Newbe question

This is a discussion on Newbe question within the Game Programming forums, part of the General Programming Boards category; I am completely new to writing code for any PC, so far I have only written code for pic micro ...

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    Question Newbe question

    I am completely new to writing code for any PC, so far I have only written code for pic micro controllers.

    But I think I could get started if I just understood more about header files.

    How do they function with the hardware in my computer?

    Are there specific header files that I must have for my hardware?

    How is a header file different from an include file?

    Where can I find the header file I need? ( maybe a graphics header file ).


    Sorry for the load of questions, I hardly even know what I am talking about.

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    If you have a Windows or Linux OS on your PC, I'd say that it's unlikely that you will ever "touch" real hardware with your code - that's device driver land, which is in the "obscure" part of programming. Most people never get to do that (or have the interest to do so).

    If we are discussing game programming, then certainly, you will not be dealing directly with the hardware - that's someone else's problem.

    If you are programming 3D games for your PC, then DirectX or OpenGL would be the API's you are looking to use. DirectX is Windows only. OpenGL is fairly portable to various OS's and types of machines (e.g. mobile phones).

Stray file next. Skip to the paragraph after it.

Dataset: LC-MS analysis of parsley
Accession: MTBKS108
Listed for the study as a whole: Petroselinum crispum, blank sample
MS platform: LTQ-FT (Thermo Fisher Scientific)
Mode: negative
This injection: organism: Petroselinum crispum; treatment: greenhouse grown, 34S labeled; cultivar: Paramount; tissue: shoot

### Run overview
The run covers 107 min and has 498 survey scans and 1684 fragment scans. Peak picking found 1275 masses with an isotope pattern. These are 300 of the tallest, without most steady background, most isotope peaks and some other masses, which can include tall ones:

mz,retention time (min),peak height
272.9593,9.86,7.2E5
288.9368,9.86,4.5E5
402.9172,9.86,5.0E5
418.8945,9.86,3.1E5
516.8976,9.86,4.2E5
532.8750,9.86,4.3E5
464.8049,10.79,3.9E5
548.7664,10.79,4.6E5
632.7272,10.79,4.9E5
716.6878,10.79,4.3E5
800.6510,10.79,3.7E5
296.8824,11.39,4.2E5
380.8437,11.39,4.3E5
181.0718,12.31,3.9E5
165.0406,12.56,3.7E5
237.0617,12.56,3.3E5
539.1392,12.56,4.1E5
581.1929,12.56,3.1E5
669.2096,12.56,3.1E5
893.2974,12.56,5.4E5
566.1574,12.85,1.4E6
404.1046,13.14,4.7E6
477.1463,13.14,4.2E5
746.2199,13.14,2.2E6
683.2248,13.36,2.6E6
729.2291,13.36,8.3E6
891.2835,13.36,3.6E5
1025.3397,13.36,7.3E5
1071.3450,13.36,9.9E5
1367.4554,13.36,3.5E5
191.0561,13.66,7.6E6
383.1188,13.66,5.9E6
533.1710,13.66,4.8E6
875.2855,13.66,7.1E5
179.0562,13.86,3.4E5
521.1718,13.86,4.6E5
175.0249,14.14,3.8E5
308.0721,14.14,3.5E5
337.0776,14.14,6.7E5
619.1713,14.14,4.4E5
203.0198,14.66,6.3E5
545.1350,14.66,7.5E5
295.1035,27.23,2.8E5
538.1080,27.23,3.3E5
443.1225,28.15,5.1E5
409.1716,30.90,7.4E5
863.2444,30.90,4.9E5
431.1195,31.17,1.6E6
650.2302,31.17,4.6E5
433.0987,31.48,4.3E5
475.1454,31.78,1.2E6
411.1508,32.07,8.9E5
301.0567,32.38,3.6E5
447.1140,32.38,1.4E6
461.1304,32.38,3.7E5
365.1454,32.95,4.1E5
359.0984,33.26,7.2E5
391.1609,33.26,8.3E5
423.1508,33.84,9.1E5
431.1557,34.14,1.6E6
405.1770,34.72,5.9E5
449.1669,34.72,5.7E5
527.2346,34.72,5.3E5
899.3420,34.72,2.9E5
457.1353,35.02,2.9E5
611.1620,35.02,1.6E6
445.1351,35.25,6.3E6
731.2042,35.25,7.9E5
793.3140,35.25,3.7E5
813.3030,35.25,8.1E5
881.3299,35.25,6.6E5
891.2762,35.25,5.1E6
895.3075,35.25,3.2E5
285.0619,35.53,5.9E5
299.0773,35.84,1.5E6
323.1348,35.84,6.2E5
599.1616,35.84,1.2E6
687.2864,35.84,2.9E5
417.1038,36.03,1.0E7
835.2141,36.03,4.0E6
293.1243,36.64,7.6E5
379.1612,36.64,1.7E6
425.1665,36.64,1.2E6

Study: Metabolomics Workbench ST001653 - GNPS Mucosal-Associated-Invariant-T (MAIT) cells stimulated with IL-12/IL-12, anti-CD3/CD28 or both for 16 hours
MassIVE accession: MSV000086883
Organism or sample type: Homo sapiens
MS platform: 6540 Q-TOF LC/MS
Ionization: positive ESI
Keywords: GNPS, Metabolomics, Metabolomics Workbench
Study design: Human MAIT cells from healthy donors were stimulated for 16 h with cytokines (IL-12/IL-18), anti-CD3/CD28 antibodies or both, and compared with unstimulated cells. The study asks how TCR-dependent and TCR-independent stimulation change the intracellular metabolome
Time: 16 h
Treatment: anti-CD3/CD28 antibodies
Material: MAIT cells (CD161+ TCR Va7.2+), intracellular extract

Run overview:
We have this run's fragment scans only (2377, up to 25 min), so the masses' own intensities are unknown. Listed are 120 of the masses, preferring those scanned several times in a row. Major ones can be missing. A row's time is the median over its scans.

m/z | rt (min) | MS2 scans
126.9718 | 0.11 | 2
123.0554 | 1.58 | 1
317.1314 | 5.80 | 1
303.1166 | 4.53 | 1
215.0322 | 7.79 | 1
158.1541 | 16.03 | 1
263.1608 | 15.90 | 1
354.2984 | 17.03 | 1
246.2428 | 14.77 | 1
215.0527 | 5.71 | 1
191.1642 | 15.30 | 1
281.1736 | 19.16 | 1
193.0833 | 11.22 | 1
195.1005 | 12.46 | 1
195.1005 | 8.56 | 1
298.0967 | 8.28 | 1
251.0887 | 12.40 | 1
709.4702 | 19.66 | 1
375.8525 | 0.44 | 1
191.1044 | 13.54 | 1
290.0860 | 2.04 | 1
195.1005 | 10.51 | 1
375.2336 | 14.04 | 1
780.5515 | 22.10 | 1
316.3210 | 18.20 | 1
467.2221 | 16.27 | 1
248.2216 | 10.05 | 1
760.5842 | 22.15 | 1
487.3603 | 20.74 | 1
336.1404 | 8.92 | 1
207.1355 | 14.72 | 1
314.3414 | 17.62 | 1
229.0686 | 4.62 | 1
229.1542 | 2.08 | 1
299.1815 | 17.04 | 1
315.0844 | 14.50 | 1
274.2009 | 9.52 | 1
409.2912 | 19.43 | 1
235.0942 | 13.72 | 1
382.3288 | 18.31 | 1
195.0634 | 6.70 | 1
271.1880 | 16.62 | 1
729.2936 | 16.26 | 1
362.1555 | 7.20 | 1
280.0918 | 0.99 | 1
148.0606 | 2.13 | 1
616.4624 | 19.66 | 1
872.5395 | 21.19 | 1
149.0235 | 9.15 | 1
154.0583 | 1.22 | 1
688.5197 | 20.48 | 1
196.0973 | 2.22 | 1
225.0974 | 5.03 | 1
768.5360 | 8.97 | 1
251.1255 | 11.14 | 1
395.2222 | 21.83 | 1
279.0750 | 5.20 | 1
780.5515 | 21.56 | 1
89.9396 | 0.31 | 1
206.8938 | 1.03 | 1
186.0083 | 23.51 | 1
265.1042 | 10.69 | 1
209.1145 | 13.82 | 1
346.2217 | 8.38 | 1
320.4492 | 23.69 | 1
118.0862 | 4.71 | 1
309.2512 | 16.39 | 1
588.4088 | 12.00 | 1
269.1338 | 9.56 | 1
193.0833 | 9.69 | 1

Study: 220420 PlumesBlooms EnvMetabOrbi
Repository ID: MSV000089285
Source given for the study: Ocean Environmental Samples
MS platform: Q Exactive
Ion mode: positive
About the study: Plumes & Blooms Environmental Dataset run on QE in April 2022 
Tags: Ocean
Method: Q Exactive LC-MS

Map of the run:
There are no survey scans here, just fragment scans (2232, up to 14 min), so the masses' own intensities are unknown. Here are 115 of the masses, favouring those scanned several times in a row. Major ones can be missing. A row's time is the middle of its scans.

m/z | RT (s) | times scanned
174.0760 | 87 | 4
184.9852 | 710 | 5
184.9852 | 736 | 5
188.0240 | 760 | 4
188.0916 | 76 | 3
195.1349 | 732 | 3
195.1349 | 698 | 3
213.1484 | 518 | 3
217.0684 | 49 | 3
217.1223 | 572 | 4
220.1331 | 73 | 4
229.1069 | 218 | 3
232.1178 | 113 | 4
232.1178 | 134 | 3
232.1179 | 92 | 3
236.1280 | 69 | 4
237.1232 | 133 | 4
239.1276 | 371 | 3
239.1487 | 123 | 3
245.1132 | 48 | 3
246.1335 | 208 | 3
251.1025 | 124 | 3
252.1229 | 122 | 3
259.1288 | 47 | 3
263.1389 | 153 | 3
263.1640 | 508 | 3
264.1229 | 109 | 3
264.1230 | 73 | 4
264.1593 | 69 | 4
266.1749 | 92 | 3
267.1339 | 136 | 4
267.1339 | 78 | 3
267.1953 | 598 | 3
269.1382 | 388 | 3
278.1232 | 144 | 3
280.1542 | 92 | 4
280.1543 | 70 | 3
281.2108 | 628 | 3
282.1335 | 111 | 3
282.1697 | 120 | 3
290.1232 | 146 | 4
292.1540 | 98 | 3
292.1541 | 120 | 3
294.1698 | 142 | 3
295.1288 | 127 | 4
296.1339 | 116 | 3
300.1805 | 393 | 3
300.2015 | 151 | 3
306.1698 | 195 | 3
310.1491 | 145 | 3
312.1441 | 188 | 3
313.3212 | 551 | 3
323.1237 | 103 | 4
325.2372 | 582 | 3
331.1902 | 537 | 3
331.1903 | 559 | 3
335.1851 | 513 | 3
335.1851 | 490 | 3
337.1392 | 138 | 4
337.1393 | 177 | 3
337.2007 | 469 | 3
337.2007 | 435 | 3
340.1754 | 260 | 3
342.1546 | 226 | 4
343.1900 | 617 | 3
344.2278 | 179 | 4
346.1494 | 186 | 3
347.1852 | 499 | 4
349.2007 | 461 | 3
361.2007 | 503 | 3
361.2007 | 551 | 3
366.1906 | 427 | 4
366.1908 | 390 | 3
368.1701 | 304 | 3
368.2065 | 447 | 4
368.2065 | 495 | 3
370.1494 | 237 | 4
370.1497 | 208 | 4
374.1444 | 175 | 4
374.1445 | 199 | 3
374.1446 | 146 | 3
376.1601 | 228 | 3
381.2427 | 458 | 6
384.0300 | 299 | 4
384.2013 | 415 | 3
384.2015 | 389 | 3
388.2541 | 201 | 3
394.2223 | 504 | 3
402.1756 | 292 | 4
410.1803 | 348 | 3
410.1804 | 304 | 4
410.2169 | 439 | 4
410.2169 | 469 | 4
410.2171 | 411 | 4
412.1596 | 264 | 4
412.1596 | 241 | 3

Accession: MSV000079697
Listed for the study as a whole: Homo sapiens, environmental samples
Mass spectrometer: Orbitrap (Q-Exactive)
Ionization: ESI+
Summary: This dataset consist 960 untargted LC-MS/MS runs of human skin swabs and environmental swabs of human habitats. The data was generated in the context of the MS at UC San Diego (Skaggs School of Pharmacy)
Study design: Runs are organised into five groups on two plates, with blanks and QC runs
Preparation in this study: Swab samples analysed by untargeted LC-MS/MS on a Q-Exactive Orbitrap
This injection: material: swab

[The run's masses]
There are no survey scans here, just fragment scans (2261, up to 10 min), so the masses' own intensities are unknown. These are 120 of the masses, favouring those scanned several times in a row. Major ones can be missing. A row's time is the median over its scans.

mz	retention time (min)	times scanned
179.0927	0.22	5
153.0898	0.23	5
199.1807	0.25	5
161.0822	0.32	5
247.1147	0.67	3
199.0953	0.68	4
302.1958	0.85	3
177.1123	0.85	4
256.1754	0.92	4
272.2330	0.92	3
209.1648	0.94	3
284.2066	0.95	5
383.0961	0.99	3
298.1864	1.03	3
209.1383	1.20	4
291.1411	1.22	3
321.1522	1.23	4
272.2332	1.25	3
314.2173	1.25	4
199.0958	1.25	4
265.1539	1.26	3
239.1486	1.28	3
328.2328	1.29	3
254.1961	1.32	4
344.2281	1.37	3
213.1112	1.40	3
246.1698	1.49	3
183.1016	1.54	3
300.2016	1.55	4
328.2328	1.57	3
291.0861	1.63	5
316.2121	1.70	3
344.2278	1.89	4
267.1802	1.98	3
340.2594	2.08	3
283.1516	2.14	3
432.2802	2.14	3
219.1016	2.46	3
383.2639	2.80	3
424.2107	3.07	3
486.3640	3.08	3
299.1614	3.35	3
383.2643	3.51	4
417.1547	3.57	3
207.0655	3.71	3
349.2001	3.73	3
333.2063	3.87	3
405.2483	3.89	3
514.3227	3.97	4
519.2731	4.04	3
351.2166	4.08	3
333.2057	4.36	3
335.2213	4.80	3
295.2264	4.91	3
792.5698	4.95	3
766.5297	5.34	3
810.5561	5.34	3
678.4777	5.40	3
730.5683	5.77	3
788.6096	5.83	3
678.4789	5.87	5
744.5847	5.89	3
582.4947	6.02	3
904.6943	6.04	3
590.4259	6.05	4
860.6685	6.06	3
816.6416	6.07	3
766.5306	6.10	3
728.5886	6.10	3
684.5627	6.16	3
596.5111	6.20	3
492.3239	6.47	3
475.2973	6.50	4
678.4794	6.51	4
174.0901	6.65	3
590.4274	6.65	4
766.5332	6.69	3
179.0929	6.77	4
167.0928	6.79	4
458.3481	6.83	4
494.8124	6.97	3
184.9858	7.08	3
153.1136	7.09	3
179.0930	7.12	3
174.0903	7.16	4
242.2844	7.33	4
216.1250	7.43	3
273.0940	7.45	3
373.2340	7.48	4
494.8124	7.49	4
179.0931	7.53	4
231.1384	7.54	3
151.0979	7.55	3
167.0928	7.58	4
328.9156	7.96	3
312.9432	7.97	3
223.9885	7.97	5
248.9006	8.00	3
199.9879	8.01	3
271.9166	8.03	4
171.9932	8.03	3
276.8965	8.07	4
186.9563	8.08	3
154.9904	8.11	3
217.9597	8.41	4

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    Thank you for the insight.


    I will be doing my programming on a windows system.
    For now, I will stick to game programming for learning purposes. But I'm affraid I'll have to understand a lot more than what a header file is.
    OpenGL would be a good place to start since it works with other systems.

    In openGL would I still be working in C code, or is it a little different?


    It would do me good to get a book; I came across this one before, has anyone here read it?

    http://www.amazon.com/gp/product/032...pf_rd_i=507846


    Another question
    Is it possible to work directly with the hardware of my computer, or would I need to do it through a whole other computer system?


    Thank you,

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    Oh, didn't notice you said openGL is for 3D games.

    Does that mean I can create a simple 2D game right now with a C compiler?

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    Quote Originally Posted by RaisinToe View Post
    In openGL would I still be working in C code, or is it a little different?
    OpenGL has a C interface, so that would be fine (it's most likely written in C as well, but that's not really important).

    It would do me good to get a book; I came across this one before, has anyone here read it?
    This OpenGL Programming Guide is supposed to be the authority on the subject.

    Another question
    Is it possible to work directly with the hardware of my computer, or would I need to do it through a whole other computer system?


    Thank you,
    It's not so much what hardware you have, but rather the fact that the OS prevents you from actually reaching to the hardware from application code. To reach the hardware, you would need to be inside the kernel level, which means writing driver code. This is not simple.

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    Thank you,

    Now back to my original question. I was wondering what a header file does. Since I know now that it couldn't work direcly with my hardware, it must work according to the opperating system I am using.